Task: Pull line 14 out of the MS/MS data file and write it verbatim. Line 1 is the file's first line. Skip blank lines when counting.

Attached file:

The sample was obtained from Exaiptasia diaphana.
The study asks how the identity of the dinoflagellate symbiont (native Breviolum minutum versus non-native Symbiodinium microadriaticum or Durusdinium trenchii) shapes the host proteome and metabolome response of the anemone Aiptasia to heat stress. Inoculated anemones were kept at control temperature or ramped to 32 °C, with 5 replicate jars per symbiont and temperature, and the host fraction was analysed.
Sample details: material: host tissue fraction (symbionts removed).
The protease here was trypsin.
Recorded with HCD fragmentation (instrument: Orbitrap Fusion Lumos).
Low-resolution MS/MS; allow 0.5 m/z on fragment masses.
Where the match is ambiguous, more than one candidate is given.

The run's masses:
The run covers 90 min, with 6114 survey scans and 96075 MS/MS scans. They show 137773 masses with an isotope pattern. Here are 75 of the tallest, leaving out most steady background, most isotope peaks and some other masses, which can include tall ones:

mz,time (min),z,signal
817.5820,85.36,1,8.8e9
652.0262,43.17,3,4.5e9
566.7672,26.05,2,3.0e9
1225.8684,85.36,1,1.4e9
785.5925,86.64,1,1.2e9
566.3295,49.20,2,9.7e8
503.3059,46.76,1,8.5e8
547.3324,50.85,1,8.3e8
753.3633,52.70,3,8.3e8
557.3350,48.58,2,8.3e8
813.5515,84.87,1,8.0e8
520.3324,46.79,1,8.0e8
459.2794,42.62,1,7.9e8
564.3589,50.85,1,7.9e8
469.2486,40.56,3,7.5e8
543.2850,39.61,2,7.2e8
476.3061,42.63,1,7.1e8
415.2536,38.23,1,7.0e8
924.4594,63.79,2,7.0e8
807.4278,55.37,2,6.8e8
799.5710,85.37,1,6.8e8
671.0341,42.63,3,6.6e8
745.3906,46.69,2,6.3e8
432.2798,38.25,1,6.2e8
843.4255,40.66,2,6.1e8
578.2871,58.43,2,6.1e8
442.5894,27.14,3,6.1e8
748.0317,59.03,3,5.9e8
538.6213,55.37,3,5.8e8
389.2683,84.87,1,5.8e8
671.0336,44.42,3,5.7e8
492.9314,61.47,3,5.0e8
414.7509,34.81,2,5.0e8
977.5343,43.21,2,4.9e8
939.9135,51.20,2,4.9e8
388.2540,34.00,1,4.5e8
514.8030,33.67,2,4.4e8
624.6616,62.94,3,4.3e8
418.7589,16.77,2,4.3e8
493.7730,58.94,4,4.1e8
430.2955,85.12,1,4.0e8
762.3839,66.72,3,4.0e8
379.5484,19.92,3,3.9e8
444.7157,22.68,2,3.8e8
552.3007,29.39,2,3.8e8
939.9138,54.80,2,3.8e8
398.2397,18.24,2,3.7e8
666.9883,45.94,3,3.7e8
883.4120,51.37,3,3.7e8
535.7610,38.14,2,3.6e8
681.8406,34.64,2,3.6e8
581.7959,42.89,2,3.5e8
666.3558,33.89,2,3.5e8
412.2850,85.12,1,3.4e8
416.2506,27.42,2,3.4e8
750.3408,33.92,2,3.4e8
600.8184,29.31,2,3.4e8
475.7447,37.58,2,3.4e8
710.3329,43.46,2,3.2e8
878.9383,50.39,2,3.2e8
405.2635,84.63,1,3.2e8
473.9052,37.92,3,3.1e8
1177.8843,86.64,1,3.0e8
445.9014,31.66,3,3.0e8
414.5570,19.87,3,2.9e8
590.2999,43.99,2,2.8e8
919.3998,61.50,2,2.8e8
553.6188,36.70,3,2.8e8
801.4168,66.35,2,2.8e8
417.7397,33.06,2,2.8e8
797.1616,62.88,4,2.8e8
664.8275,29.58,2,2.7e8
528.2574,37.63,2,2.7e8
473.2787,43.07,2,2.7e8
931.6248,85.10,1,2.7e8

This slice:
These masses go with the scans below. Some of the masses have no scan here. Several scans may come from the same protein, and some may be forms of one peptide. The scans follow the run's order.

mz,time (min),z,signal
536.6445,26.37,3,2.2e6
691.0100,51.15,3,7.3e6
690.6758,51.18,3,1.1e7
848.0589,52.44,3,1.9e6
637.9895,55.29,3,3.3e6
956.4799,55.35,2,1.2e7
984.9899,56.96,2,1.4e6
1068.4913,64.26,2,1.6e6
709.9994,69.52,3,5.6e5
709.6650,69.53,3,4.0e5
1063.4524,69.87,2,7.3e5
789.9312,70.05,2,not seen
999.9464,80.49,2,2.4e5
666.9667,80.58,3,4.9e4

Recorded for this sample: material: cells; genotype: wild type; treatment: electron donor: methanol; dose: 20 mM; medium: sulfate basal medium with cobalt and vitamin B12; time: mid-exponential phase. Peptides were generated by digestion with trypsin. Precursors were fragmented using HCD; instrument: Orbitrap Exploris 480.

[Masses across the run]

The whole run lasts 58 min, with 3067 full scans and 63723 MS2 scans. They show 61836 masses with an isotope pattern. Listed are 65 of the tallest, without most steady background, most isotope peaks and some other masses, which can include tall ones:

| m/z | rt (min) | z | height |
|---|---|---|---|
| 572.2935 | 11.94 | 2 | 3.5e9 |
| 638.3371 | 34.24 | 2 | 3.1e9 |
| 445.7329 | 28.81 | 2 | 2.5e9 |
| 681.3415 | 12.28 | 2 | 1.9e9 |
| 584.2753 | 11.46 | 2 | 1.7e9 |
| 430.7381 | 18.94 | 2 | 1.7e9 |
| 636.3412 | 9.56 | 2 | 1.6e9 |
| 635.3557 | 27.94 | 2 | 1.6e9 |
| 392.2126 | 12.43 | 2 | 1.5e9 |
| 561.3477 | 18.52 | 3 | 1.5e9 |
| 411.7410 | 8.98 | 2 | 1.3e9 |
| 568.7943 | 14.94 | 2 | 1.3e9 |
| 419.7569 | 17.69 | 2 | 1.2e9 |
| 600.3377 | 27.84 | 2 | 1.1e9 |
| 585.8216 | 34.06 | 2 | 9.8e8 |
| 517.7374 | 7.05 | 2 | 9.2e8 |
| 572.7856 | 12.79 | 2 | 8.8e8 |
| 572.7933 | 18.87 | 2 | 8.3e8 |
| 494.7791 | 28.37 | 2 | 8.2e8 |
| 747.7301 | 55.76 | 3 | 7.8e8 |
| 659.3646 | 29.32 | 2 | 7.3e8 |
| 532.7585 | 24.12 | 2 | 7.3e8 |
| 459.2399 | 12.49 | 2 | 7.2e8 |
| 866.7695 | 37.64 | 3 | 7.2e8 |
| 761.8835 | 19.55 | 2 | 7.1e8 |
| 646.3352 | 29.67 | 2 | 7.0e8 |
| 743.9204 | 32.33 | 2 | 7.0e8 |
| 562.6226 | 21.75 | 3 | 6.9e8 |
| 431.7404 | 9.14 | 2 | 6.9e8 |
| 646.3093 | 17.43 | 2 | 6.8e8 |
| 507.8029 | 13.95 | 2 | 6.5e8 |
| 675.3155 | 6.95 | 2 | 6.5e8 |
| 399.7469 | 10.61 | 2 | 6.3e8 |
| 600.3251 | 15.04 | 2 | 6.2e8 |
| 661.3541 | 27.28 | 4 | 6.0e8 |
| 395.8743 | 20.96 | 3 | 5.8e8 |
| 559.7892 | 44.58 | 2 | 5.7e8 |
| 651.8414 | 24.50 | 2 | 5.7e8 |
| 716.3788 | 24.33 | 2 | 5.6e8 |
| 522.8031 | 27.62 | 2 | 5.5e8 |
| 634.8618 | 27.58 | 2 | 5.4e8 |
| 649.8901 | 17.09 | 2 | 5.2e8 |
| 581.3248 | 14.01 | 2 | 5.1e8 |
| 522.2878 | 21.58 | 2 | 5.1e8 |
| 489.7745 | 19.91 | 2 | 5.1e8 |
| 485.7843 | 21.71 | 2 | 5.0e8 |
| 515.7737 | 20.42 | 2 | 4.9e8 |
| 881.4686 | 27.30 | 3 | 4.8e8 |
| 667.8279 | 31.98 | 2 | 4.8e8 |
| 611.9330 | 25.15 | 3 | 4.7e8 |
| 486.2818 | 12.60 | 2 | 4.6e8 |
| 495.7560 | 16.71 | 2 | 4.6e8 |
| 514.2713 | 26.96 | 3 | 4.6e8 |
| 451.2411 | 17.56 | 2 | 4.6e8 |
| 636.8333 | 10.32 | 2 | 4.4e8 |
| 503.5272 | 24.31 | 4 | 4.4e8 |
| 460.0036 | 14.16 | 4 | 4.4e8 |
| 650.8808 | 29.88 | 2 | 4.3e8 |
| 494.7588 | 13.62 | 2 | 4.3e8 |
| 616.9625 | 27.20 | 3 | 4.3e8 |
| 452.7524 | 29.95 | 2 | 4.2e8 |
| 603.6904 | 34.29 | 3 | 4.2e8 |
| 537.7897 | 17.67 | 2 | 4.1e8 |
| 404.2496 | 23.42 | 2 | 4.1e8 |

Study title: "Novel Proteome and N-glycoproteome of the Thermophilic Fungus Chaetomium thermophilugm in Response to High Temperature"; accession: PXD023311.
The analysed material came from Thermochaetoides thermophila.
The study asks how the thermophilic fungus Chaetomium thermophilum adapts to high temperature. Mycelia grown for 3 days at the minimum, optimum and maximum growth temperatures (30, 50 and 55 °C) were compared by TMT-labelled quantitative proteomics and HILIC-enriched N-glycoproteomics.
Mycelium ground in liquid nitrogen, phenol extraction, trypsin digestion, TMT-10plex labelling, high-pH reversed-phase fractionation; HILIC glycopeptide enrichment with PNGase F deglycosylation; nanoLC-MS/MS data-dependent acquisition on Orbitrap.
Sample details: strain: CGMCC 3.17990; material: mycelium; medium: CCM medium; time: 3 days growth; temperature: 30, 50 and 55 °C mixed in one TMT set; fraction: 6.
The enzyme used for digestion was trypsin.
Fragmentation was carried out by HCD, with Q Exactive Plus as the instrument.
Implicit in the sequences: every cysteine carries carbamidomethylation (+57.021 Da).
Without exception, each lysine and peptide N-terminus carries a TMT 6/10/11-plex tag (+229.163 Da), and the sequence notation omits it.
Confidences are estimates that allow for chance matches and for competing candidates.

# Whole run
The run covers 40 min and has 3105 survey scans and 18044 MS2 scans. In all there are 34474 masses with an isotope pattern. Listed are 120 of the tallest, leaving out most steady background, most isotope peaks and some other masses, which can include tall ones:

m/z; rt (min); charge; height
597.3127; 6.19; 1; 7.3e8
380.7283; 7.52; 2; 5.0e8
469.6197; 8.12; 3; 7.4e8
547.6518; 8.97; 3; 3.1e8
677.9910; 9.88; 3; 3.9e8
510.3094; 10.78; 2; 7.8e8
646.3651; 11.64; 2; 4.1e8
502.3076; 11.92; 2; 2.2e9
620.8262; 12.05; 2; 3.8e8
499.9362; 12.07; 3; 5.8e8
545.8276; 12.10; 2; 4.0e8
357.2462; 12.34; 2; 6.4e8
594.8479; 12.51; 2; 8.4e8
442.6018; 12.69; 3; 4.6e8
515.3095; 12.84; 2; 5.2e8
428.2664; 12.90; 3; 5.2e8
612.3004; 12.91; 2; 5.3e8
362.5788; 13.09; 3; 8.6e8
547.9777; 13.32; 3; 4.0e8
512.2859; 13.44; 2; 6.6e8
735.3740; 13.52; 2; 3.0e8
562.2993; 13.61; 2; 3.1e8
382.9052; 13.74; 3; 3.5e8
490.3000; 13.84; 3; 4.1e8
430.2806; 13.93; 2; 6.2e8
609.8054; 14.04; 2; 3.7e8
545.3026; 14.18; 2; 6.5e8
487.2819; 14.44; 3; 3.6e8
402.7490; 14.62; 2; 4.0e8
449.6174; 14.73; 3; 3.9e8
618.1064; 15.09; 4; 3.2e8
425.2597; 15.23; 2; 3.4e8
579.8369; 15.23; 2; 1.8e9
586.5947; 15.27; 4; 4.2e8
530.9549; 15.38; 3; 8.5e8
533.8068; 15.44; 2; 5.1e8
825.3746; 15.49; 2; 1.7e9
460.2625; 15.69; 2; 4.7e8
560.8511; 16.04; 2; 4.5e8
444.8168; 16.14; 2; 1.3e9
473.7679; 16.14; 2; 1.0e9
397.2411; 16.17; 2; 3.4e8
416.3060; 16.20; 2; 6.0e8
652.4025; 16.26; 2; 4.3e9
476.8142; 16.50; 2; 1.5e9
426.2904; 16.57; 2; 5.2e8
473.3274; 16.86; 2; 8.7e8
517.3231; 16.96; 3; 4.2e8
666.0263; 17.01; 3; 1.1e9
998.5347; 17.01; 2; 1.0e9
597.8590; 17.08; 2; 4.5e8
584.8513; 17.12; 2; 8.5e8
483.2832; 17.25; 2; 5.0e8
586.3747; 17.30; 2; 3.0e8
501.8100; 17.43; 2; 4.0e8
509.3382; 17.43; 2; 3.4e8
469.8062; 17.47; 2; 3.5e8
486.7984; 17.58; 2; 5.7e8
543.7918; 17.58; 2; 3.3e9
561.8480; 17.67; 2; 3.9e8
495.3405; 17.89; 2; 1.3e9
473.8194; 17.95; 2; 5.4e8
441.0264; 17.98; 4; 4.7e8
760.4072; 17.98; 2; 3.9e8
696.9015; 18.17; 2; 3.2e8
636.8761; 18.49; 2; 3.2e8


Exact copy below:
1225.8684,85.36,1,1.4e9